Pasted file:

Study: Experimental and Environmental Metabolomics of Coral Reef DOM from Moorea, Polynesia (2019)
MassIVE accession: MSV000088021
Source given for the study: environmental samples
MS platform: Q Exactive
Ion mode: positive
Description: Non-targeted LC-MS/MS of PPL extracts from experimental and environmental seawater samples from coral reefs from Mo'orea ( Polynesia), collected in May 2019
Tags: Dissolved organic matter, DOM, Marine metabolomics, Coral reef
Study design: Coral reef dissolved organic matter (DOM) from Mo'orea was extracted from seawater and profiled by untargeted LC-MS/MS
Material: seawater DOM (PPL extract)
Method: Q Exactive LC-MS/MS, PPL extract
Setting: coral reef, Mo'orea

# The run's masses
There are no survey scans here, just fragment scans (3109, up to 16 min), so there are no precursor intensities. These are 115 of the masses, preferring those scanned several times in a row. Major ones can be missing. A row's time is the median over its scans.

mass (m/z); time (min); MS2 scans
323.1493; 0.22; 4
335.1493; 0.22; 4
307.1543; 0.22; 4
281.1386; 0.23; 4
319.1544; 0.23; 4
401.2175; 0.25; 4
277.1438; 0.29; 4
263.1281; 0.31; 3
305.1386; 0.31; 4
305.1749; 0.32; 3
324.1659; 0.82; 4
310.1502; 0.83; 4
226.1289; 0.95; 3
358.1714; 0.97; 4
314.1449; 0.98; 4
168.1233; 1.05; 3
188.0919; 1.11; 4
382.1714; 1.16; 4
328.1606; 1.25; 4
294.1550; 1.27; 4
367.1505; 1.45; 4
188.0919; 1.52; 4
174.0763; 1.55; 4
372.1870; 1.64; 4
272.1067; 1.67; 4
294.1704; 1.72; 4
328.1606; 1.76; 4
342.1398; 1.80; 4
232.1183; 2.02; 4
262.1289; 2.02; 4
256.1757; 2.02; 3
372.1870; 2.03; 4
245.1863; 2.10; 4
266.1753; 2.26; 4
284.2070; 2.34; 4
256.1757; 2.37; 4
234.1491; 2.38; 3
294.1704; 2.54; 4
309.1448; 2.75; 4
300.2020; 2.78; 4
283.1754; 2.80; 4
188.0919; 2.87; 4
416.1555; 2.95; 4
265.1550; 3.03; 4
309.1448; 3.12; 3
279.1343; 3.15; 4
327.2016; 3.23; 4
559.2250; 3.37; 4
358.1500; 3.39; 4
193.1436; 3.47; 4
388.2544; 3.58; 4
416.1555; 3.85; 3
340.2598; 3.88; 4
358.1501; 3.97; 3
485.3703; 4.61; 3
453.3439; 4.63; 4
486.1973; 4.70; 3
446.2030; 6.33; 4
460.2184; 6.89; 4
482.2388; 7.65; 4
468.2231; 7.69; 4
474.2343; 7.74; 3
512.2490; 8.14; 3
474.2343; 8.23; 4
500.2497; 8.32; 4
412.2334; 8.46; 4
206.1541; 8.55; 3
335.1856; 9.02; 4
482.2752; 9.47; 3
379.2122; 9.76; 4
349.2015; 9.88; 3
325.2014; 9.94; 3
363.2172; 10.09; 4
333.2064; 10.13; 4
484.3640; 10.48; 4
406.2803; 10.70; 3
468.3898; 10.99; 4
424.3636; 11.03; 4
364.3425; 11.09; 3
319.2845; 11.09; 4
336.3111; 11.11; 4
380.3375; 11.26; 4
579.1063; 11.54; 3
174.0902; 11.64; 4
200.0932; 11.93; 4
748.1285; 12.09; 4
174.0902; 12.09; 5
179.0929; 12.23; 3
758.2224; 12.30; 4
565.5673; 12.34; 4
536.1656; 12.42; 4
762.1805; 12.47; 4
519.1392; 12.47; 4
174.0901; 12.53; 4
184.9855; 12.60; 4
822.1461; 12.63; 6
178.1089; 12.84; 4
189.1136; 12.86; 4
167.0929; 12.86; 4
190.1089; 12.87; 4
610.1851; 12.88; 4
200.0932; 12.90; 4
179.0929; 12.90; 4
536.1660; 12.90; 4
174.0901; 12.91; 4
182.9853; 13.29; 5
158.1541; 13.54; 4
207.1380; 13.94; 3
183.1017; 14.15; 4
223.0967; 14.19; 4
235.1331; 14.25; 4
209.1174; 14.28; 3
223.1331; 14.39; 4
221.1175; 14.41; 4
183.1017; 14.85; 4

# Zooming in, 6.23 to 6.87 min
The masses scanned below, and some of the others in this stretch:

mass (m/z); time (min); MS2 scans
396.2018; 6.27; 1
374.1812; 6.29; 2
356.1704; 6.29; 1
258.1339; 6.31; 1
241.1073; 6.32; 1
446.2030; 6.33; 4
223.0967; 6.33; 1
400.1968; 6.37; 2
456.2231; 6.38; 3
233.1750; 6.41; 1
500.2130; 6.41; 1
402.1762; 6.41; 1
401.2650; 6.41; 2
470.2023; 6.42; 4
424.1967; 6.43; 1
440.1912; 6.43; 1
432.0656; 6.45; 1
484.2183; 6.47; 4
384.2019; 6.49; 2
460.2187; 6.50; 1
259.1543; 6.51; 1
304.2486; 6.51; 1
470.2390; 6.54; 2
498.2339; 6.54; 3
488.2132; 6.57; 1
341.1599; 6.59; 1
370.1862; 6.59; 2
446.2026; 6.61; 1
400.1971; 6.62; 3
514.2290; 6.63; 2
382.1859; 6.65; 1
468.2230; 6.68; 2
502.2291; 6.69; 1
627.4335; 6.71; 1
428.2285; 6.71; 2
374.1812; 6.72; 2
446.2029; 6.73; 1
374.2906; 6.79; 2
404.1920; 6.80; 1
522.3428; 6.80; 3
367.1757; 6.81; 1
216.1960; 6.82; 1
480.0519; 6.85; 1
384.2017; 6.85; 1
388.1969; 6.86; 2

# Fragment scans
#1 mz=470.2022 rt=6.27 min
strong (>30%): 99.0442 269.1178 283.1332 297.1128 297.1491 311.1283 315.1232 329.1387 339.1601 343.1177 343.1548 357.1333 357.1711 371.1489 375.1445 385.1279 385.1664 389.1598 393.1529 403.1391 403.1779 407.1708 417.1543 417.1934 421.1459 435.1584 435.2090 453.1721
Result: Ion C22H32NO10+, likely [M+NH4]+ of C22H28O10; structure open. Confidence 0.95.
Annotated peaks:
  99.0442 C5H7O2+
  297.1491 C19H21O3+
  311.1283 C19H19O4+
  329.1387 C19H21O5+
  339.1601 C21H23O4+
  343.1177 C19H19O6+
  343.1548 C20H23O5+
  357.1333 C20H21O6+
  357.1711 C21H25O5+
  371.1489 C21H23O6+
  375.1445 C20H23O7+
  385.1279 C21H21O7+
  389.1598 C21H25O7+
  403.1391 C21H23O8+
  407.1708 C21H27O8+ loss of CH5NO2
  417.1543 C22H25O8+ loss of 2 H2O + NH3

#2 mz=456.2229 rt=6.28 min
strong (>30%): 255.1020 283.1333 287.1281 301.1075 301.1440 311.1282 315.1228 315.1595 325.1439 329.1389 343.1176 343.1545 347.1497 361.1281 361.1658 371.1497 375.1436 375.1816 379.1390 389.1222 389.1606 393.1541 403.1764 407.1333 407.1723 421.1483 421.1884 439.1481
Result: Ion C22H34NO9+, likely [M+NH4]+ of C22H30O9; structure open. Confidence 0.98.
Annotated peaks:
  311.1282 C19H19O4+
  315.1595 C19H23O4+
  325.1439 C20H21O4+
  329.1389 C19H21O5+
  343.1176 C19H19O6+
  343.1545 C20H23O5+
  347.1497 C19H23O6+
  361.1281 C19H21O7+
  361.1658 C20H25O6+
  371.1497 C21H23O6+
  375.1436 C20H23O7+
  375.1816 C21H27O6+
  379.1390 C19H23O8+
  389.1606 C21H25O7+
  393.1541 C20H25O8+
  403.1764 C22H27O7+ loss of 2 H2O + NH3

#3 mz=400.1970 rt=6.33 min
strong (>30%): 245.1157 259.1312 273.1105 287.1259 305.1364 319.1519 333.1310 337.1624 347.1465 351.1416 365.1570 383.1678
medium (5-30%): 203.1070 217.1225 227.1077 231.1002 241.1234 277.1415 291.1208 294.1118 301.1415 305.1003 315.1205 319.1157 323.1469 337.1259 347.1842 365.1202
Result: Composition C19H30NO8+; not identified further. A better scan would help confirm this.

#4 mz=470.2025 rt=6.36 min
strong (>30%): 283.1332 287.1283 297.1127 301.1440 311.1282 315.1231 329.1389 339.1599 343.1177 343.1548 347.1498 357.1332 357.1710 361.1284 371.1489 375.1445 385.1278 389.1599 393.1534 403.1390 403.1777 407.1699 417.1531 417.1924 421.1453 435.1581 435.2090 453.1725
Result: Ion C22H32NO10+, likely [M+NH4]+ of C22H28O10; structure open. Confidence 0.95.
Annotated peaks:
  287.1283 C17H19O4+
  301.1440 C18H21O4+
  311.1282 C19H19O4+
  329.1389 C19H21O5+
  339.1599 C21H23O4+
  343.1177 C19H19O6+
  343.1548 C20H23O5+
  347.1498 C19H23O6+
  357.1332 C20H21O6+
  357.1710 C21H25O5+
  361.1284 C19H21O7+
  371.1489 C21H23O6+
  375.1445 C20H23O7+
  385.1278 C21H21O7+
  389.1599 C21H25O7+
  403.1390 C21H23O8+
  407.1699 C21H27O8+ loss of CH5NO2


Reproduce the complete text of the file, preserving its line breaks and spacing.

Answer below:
Study: Experimental and Environmental Metabolomics of Coral Reef DOM from Moorea, Polynesia (2019)
MassIVE accession: MSV000088021
Source given for the study: environmental samples
MS platform: Q Exactive
Ion mode: positive
Description: Non-targeted LC-MS/MS of PPL extracts from experimental and environmental seawater samples from coral reefs from Mo'orea ( Polynesia), collected in May 2019
Tags: Dissolved organic matter, DOM, Marine metabolomics, Coral reef
Study design: Coral reef dissolved organic matter (DOM) from Mo'orea was extracted from seawater and profiled by untargeted LC-MS/MS
Material: seawater DOM (PPL extract)
Method: Q Exactive LC-MS/MS, PPL extract
Setting: coral reef, Mo'orea

# The run's masses
There are no survey scans here, just fragment scans (3109, up to 16 min), so there are no precursor intensities. These are 115 of the masses, preferring those scanned several times in a row. Major ones can be missing. A row's time is the median over its scans.

mass (m/z); time (min); MS2 scans
323.1493; 0.22; 4
335.1493; 0.22; 4
307.1543; 0.22; 4
281.1386; 0.23; 4
319.1544; 0.23; 4
401.2175; 0.25; 4
277.1438; 0.29; 4
263.1281; 0.31; 3
305.1386; 0.31; 4
305.1749; 0.32; 3
324.1659; 0.82; 4
310.1502; 0.83; 4
226.1289; 0.95; 3
358.1714; 0.97; 4
314.1449; 0.98; 4
168.1233; 1.05; 3
188.0919; 1.11; 4
382.1714; 1.16; 4
328.1606; 1.25; 4
294.1550; 1.27; 4
367.1505; 1.45; 4
188.0919; 1.52; 4
174.0763; 1.55; 4
372.1870; 1.64; 4
272.1067; 1.67; 4
294.1704; 1.72; 4
328.1606; 1.76; 4
342.1398; 1.80; 4
232.1183; 2.02; 4
262.1289; 2.02; 4
256.1757; 2.02; 3
372.1870; 2.03; 4
245.1863; 2.10; 4
266.1753; 2.26; 4
284.2070; 2.34; 4
256.1757; 2.37; 4
234.1491; 2.38; 3
294.1704; 2.54; 4
309.1448; 2.75; 4
300.2020; 2.78; 4
283.1754; 2.80; 4
188.0919; 2.87; 4
416.1555; 2.95; 4
265.1550; 3.03; 4
309.1448; 3.12; 3
279.1343; 3.15; 4
327.2016; 3.23; 4
559.2250; 3.37; 4
358.1500; 3.39; 4
193.1436; 3.47; 4
388.2544; 3.58; 4
416.1555; 3.85; 3
340.2598; 3.88; 4
358.1501; 3.97; 3
485.3703; 4.61; 3
453.3439; 4.63; 4
486.1973; 4.70; 3
446.2030; 6.33; 4
460.2184; 6.89; 4
482.2388; 7.65; 4
468.2231; 7.69; 4
474.2343; 7.74; 3
512.2490; 8.14; 3
474.2343; 8.23; 4
500.2497; 8.32; 4
412.2334; 8.46; 4
206.1541; 8.55; 3
335.1856; 9.02; 4
482.2752; 9.47; 3
379.2122; 9.76; 4
349.2015; 9.88; 3
325.2014; 9.94; 3
363.2172; 10.09; 4
333.2064; 10.13; 4
484.3640; 10.48; 4
406.2803; 10.70; 3
468.3898; 10.99; 4
424.3636; 11.03; 4
364.3425; 11.09; 3
319.2845; 11.09; 4
336.3111; 11.11; 4
380.3375; 11.26; 4
579.1063; 11.54; 3
174.0902; 11.64; 4
200.0932; 11.93; 4
748.1285; 12.09; 4
174.0902; 12.09; 5
179.0929; 12.23; 3
758.2224; 12.30; 4
565.5673; 12.34; 4
536.1656; 12.42; 4
762.1805; 12.47; 4
519.1392; 12.47; 4
174.0901; 12.53; 4
184.9855; 12.60; 4
822.1461; 12.63; 6
178.1089; 12.84; 4
189.1136; 12.86; 4
167.0929; 12.86; 4
190.1089; 12.87; 4
610.1851; 12.88; 4
200.0932; 12.90; 4
179.0929; 12.90; 4
536.1660; 12.90; 4
174.0901; 12.91; 4
182.9853; 13.29; 5
158.1541; 13.54; 4
207.1380; 13.94; 3
183.1017; 14.15; 4
223.0967; 14.19; 4
235.1331; 14.25; 4
209.1174; 14.28; 3
223.1331; 14.39; 4
221.1175; 14.41; 4
183.1017; 14.85; 4

# Zooming in, 6.23 to 6.87 min
The masses scanned below, and some of the others in this stretch:

mass (m/z); time (min); MS2 scans
396.2018; 6.27; 1
374.1812; 6.29; 2
356.1704; 6.29; 1
258.1339; 6.31; 1
241.1073; 6.32; 1
446.2030; 6.33; 4
223.0967; 6.33; 1
400.1968; 6.37; 2
456.2231; 6.38; 3
233.1750; 6.41; 1
500.2130; 6.41; 1
402.1762; 6.41; 1
401.2650; 6.41; 2
470.2023; 6.42; 4
424.1967; 6.43; 1
440.1912; 6.43; 1
432.0656; 6.45; 1
484.2183; 6.47; 4
384.2019; 6.49; 2
460.2187; 6.50; 1
259.1543; 6.51; 1
304.2486; 6.51; 1
470.2390; 6.54; 2
498.2339; 6.54; 3
488.2132; 6.57; 1
341.1599; 6.59; 1
370.1862; 6.59; 2
446.2026; 6.61; 1
400.1971; 6.62; 3
514.2290; 6.63; 2
382.1859; 6.65; 1
468.2230; 6.68; 2
502.2291; 6.69; 1
627.4335; 6.71; 1
428.2285; 6.71; 2
374.1812; 6.72; 2
446.2029; 6.73; 1
374.2906; 6.79; 2
404.1920; 6.80; 1
522.3428; 6.80; 3
367.1757; 6.81; 1
216.1960; 6.82; 1
480.0519; 6.85; 1
384.2017; 6.85; 1
388.1969; 6.86; 2

# Fragment scans
#1 mz=470.2022 rt=6.27 min
strong (>30%): 99.0442 269.1178 283.1332 297.1128 297.1491 311.1283 315.1232 329.1387 339.1601 343.1177 343.1548 357.1333 357.1711 371.1489 375.1445 385.1279 385.1664 389.1598 393.1529 403.1391 403.1779 407.1708 417.1543 417.1934 421.1459 435.1584 435.2090 453.1721
Result: Ion C22H32NO10+, likely [M+NH4]+ of C22H28O10; structure open. Confidence 0.95.
Annotated peaks:
  99.0442 C5H7O2+
  297.1491 C19H21O3+
  311.1283 C19H19O4+
  329.1387 C19H21O5+
  339.1601 C21H23O4+
  343.1177 C19H19O6+
  343.1548 C20H23O5+
  357.1333 C20H21O6+
  357.1711 C21H25O5+
  371.1489 C21H23O6+
  375.1445 C20H23O7+
  385.1279 C21H21O7+
  389.1598 C21H25O7+
  403.1391 C21H23O8+
  407.1708 C21H27O8+ loss of CH5NO2
  417.1543 C22H25O8+ loss of 2 H2O + NH3

#2 mz=456.2229 rt=6.28 min
strong (>30%): 255.1020 283.1333 287.1281 301.1075 301.1440 311.1282 315.1228 315.1595 325.1439 329.1389 343.1176 343.1545 347.1497 361.1281 361.1658 371.1497 375.1436 375.1816 379.1390 389.1222 389.1606 393.1541 403.1764 407.1333 407.1723 421.1483 421.1884 439.1481
Result: Ion C22H34NO9+, likely [M+NH4]+ of C22H30O9; structure open. Confidence 0.98.
Annotated peaks:
  311.1282 C19H19O4+
  315.1595 C19H23O4+
  325.1439 C20H21O4+
  329.1389 C19H21O5+
  343.1176 C19H19O6+
  343.1545 C20H23O5+
  347.1497 C19H23O6+
  361.1281 C19H21O7+
  361.1658 C20H25O6+
  371.1497 C21H23O6+
  375.1436 C20H23O7+
  375.1816 C21H27O6+
  379.1390 C19H23O8+
  389.1606 C21H25O7+
  393.1541 C20H25O8+
  403.1764 C22H27O7+ loss of 2 H2O + NH3

#3 mz=400.1970 rt=6.33 min
strong (>30%): 245.1157 259.1312 273.1105 287.1259 305.1364 319.1519 333.1310 337.1624 347.1465 351.1416 365.1570 383.1678
medium (5-30%): 203.1070 217.1225 227.1077 231.1002 241.1234 277.1415 291.1208 294.1118 301.1415 305.1003 315.1205 319.1157 323.1469 337.1259 347.1842 365.1202
Result: Composition C19H30NO8+; not identified further. A better scan would help confirm this.

#4 mz=470.2025 rt=6.36 min
strong (>30%): 283.1332 287.1283 297.1127 301.1440 311.1282 315.1231 329.1389 339.1599 343.1177 343.1548 347.1498 357.1332 357.1710 361.1284 371.1489 375.1445 385.1278 389.1599 393.1534 403.1390 403.1777 407.1699 417.1531 417.1924 421.1453 435.1581 435.2090 453.1725
Result: Ion C22H32NO10+, likely [M+NH4]+ of C22H28O10; structure open. Confidence 0.95.
Annotated peaks:
  287.1283 C17H19O4+
  301.1440 C18H21O4+
  311.1282 C19H19O4+
  329.1389 C19H21O5+
  339.1599 C21H23O4+
  343.1177 C19H19O6+
  343.1548 C20H23O5+
  347.1498 C19H23O6+
  357.1332 C20H21O6+
  357.1710 C21H25O5+
  361.1284 C19H21O7+
  371.1489 C21H23O6+
  375.1445 C20H23O7+
  385.1278 C21H21O7+
  389.1599 C21H25O7+
  403.1390 C21H23O8+
  407.1699 C21H27O8+ loss of CH5NO2